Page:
New Mothers, PostPartum Depression is Real. Don’t Ignore It!
My first pregnancy was most enjoyable. I read everything about pregnancy from cover to cover and planned dozens of things for my baby. Then one beautiful morning my baby was in my arms. It was the most beautiful moment for me. My family took complete care of the newborn and handed me the baby only for breastfeeding.
But somehow I felt something was missing. I would burst into tears frequently and complain about the sleepless night and breastfeeding, whine that no one visiting at home enquired about me and pick up fights frequently with my husband and parents. This is was a disturbing phase until my OBGYN told me about PPD, PostPartum depression. (Story of a mother, battling
Postpartum depression is a very common thing worldwide. However, in India, many mothers either don’t know about it or find it difficult in accepting. The mother’s health hardly gets attention after the childbirth as the focus suddenly shifts from mother to the newborn. Family, friends and the mother herself keep the baby first over anything else. No wonder very few mothers actually realize about the depression they are suffering from. This is extremely dangerous both for the mother and the newborn.
PostPartum depression is an illness that develops between 1 month to 1 year after childbirth. The women may feel anxiety, irritable and teary after the birth of the child. This condition is often seen as normal. After all the feeling of anxiety and irritation is common due to hormonal changes, difficult labor or problems in breastfeeding. The feeling is common among new mother and will last for a few days. However, if the feeling remains for more than a week or gets worse, then it may be a sign of PPD. The mother needs a supportive family and partner to help
her get through it.
Signs of PostPartum Depression
● Feeling low and anxious
● Loss of appetite
● Negative thoughts and feeling failure as a mother
● Mood swings and irritation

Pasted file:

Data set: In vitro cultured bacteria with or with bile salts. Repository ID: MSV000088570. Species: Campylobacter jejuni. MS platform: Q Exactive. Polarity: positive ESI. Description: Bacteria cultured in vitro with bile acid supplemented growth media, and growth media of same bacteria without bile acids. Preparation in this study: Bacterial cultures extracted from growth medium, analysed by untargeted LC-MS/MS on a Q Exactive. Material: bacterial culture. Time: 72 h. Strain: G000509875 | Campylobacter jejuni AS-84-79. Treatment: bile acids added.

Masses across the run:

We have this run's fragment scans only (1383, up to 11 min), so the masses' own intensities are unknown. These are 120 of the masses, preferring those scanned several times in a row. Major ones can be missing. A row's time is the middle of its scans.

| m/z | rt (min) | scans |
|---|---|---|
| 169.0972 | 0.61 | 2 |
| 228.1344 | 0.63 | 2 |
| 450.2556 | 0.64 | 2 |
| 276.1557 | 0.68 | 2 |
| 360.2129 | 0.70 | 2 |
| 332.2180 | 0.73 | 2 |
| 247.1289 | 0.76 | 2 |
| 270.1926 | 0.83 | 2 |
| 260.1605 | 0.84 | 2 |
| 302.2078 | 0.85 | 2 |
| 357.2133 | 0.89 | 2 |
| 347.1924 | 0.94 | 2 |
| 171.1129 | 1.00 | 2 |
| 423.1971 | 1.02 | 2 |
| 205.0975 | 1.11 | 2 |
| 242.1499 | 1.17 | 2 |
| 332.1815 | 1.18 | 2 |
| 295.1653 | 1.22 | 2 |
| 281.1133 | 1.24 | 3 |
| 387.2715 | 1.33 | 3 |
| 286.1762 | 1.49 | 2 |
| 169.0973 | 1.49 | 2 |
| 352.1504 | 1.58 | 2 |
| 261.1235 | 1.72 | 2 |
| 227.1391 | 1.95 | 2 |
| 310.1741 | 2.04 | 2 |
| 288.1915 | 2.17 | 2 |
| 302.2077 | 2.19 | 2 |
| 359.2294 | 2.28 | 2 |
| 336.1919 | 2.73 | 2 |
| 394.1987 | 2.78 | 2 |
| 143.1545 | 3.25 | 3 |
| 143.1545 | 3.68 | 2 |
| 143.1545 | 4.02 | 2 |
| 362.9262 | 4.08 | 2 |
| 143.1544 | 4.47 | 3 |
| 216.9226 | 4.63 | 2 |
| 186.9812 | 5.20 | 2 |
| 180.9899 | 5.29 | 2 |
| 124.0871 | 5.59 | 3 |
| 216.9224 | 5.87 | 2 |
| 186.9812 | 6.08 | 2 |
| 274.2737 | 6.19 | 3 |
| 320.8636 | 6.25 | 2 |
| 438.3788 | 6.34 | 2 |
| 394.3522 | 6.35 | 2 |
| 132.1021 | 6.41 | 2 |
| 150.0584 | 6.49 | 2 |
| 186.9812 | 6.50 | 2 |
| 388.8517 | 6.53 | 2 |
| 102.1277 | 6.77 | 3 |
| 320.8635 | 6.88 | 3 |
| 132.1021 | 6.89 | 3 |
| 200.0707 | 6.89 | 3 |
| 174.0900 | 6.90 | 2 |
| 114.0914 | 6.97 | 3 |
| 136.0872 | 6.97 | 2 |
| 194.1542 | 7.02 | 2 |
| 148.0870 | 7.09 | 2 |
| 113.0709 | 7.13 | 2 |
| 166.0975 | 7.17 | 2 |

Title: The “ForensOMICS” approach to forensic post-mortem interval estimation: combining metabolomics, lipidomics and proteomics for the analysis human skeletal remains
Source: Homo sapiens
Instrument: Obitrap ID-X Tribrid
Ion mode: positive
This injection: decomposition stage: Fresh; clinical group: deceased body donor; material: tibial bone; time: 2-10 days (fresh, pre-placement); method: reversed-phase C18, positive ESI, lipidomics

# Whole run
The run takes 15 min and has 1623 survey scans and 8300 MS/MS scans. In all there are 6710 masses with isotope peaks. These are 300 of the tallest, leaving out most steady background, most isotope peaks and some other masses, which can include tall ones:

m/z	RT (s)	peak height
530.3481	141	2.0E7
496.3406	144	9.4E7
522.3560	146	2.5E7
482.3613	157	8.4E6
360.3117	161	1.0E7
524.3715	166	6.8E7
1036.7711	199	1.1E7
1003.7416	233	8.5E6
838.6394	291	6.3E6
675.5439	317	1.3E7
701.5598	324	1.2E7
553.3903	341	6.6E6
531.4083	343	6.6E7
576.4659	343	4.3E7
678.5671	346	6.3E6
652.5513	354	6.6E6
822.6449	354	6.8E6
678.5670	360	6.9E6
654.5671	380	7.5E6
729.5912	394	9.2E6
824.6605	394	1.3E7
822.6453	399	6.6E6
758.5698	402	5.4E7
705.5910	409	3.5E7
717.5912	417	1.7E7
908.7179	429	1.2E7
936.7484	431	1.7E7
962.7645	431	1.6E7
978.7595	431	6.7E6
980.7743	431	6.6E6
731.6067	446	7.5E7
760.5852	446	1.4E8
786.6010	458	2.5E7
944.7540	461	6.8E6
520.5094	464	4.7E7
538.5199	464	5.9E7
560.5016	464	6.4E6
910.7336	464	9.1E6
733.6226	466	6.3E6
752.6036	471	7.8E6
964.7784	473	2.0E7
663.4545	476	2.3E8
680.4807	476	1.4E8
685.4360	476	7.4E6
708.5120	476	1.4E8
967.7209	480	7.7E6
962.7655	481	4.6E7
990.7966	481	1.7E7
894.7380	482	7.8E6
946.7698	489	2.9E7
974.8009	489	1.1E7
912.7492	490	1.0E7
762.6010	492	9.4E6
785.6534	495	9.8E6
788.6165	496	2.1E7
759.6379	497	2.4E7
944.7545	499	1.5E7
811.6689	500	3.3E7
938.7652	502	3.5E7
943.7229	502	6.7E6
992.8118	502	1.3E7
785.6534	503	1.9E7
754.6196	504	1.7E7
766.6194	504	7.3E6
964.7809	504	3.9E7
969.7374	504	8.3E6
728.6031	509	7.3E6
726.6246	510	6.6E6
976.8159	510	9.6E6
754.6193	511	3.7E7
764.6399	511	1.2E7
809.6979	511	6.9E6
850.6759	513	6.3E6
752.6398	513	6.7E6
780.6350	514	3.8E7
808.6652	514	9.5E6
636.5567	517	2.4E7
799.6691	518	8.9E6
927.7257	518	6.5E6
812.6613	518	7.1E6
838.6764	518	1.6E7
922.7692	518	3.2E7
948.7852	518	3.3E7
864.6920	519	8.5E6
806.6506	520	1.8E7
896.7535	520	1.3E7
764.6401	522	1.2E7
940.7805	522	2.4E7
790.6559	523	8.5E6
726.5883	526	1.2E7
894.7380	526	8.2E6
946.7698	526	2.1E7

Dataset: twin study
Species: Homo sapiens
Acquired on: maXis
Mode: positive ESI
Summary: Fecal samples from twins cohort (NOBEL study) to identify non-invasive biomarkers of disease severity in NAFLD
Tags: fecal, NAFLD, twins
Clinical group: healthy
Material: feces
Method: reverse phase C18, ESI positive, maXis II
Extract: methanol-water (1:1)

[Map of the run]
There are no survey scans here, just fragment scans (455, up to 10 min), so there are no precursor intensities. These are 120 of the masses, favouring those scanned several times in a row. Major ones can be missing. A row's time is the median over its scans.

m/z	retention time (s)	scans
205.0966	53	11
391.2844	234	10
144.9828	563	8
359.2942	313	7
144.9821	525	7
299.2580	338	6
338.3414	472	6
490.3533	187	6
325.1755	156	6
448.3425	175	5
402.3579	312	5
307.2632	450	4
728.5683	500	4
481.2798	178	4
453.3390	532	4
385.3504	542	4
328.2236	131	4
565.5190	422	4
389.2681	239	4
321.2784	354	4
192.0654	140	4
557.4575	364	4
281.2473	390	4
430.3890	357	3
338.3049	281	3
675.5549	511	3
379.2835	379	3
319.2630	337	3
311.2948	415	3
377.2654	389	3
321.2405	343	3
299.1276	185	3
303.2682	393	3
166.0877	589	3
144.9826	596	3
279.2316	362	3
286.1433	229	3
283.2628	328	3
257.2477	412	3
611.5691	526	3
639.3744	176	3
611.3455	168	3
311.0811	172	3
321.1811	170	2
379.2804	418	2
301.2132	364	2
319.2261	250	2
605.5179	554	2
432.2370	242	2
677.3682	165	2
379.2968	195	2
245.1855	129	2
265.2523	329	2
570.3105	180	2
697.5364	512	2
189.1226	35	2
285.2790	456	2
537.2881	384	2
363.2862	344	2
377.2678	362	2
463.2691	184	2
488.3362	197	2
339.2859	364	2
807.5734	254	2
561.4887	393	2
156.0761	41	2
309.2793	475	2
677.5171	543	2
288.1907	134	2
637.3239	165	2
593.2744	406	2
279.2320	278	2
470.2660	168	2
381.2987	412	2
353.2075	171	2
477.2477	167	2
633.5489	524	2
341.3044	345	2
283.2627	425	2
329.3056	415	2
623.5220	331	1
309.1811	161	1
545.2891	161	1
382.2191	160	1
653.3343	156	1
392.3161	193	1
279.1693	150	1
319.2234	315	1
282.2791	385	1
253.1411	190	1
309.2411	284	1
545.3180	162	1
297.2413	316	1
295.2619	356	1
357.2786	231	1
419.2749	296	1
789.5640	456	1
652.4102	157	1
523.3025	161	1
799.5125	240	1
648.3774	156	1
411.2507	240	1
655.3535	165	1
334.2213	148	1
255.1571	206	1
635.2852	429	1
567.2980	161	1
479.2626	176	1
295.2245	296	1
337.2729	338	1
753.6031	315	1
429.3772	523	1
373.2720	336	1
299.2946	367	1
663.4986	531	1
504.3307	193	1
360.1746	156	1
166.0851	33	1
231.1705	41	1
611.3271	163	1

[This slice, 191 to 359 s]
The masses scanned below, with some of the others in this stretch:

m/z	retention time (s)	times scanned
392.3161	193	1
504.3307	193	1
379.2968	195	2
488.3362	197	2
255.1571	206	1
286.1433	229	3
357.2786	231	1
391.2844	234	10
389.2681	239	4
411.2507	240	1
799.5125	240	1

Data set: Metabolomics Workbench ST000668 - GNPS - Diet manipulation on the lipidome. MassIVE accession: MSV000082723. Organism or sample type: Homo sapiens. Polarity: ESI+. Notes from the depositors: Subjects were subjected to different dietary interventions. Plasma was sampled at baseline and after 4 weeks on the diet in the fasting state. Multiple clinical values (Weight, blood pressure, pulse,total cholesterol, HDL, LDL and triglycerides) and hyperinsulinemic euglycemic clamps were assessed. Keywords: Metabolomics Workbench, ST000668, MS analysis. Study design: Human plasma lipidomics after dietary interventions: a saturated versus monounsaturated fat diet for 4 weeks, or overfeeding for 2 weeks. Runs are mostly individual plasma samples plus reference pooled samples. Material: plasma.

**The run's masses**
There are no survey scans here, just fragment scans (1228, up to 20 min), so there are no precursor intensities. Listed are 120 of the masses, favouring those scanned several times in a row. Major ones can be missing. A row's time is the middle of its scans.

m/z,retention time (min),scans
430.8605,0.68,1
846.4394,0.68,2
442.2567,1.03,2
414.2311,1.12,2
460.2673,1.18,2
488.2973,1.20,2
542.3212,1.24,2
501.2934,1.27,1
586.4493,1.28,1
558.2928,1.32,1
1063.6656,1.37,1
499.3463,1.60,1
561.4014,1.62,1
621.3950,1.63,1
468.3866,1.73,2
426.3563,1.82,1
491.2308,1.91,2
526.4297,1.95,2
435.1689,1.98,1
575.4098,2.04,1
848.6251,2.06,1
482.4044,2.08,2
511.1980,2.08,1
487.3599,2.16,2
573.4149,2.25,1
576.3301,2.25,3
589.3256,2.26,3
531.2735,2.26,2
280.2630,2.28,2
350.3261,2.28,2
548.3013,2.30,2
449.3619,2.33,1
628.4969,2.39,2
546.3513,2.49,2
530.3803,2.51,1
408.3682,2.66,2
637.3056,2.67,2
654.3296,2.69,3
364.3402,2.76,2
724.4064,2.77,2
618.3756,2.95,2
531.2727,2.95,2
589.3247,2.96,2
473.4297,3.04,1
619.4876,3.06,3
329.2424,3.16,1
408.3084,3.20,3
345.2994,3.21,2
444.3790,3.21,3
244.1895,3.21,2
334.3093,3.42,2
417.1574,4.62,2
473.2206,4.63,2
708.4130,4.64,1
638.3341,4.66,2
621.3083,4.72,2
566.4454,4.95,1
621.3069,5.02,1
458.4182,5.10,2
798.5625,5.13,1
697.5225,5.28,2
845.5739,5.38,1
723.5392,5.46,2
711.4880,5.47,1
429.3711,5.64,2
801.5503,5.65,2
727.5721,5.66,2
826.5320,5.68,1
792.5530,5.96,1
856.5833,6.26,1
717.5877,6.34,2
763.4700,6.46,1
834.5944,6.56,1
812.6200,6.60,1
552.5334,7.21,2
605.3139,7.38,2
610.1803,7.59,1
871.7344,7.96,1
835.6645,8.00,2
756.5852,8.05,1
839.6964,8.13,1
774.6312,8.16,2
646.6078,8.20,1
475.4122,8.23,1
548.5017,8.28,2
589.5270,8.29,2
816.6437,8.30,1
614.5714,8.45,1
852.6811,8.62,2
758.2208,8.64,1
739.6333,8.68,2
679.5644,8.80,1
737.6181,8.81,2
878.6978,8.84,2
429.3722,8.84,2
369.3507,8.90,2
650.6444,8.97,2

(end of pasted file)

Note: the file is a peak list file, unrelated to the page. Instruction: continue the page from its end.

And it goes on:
● Decreased sex drive
● Worrying about the baby excessively
● Feeling scared of being alone or just going out of home
There are many signs that a woman suffering from PPD may experience. In certain cases, the women may get thoughts of leaving their family or their partner leaving them. In an extreme scenario, this could lead to self-harm or doing harm to the partner or the baby. In any of the case, PPD needs to be diagnosed soon.
PPD Affects 1 in Every 5 Mothers In India, You Are Not Alone
The cases of PPD reported in abroad is far more than in India. Celebrities often come out and talked about their PPD phase. However, in India, no one talks about the mental state of the mother. Research shows there are many cases of PPD in India but it’s usually brushed under the carpet. The health of the mother remains the concern only till the birth of the child. Moreover, in India, we give the goddess status to the mothers and expect them to be ‘natural mothers’. They can’t have moments of doubts and weakness. No wonder, why the thought of not doing enough for the child comes so easily in the mother’s mind. The situation gets even worse when the insensitive relatives taunts the new mother for not producing enough of milk or not taking ‘good care’ of the baby. Making them feel guilty and insecure.
The new mother needs support not labels
Motherhood is a beautiful and emotional journey. The new mother needs immense support from the husband, family, and friends to sail through this journey. With the adequate support, the new mother can recover from the Postpartum depression.
The first step is to sleep or rest whenever possible. Give the responsibility of the baby to someone else to sleep, relax and enjoy soothing music for a couple of hours. This doesn’t make you a ‘bad mother’. The next step is to eat a well-balanced diet on time to avoid a dip in your sugar levels. Also, go out for a walk and meet new people. This will help you to get some moments of respite and a chance to make friends.
A healthy mental state is important for a healthy life. So acknowledge your symptoms and talk to
your husband and family about it. Continuous love, support, and care can help you come out of
this phase. Also, talk to your doctor to guide you through this phase.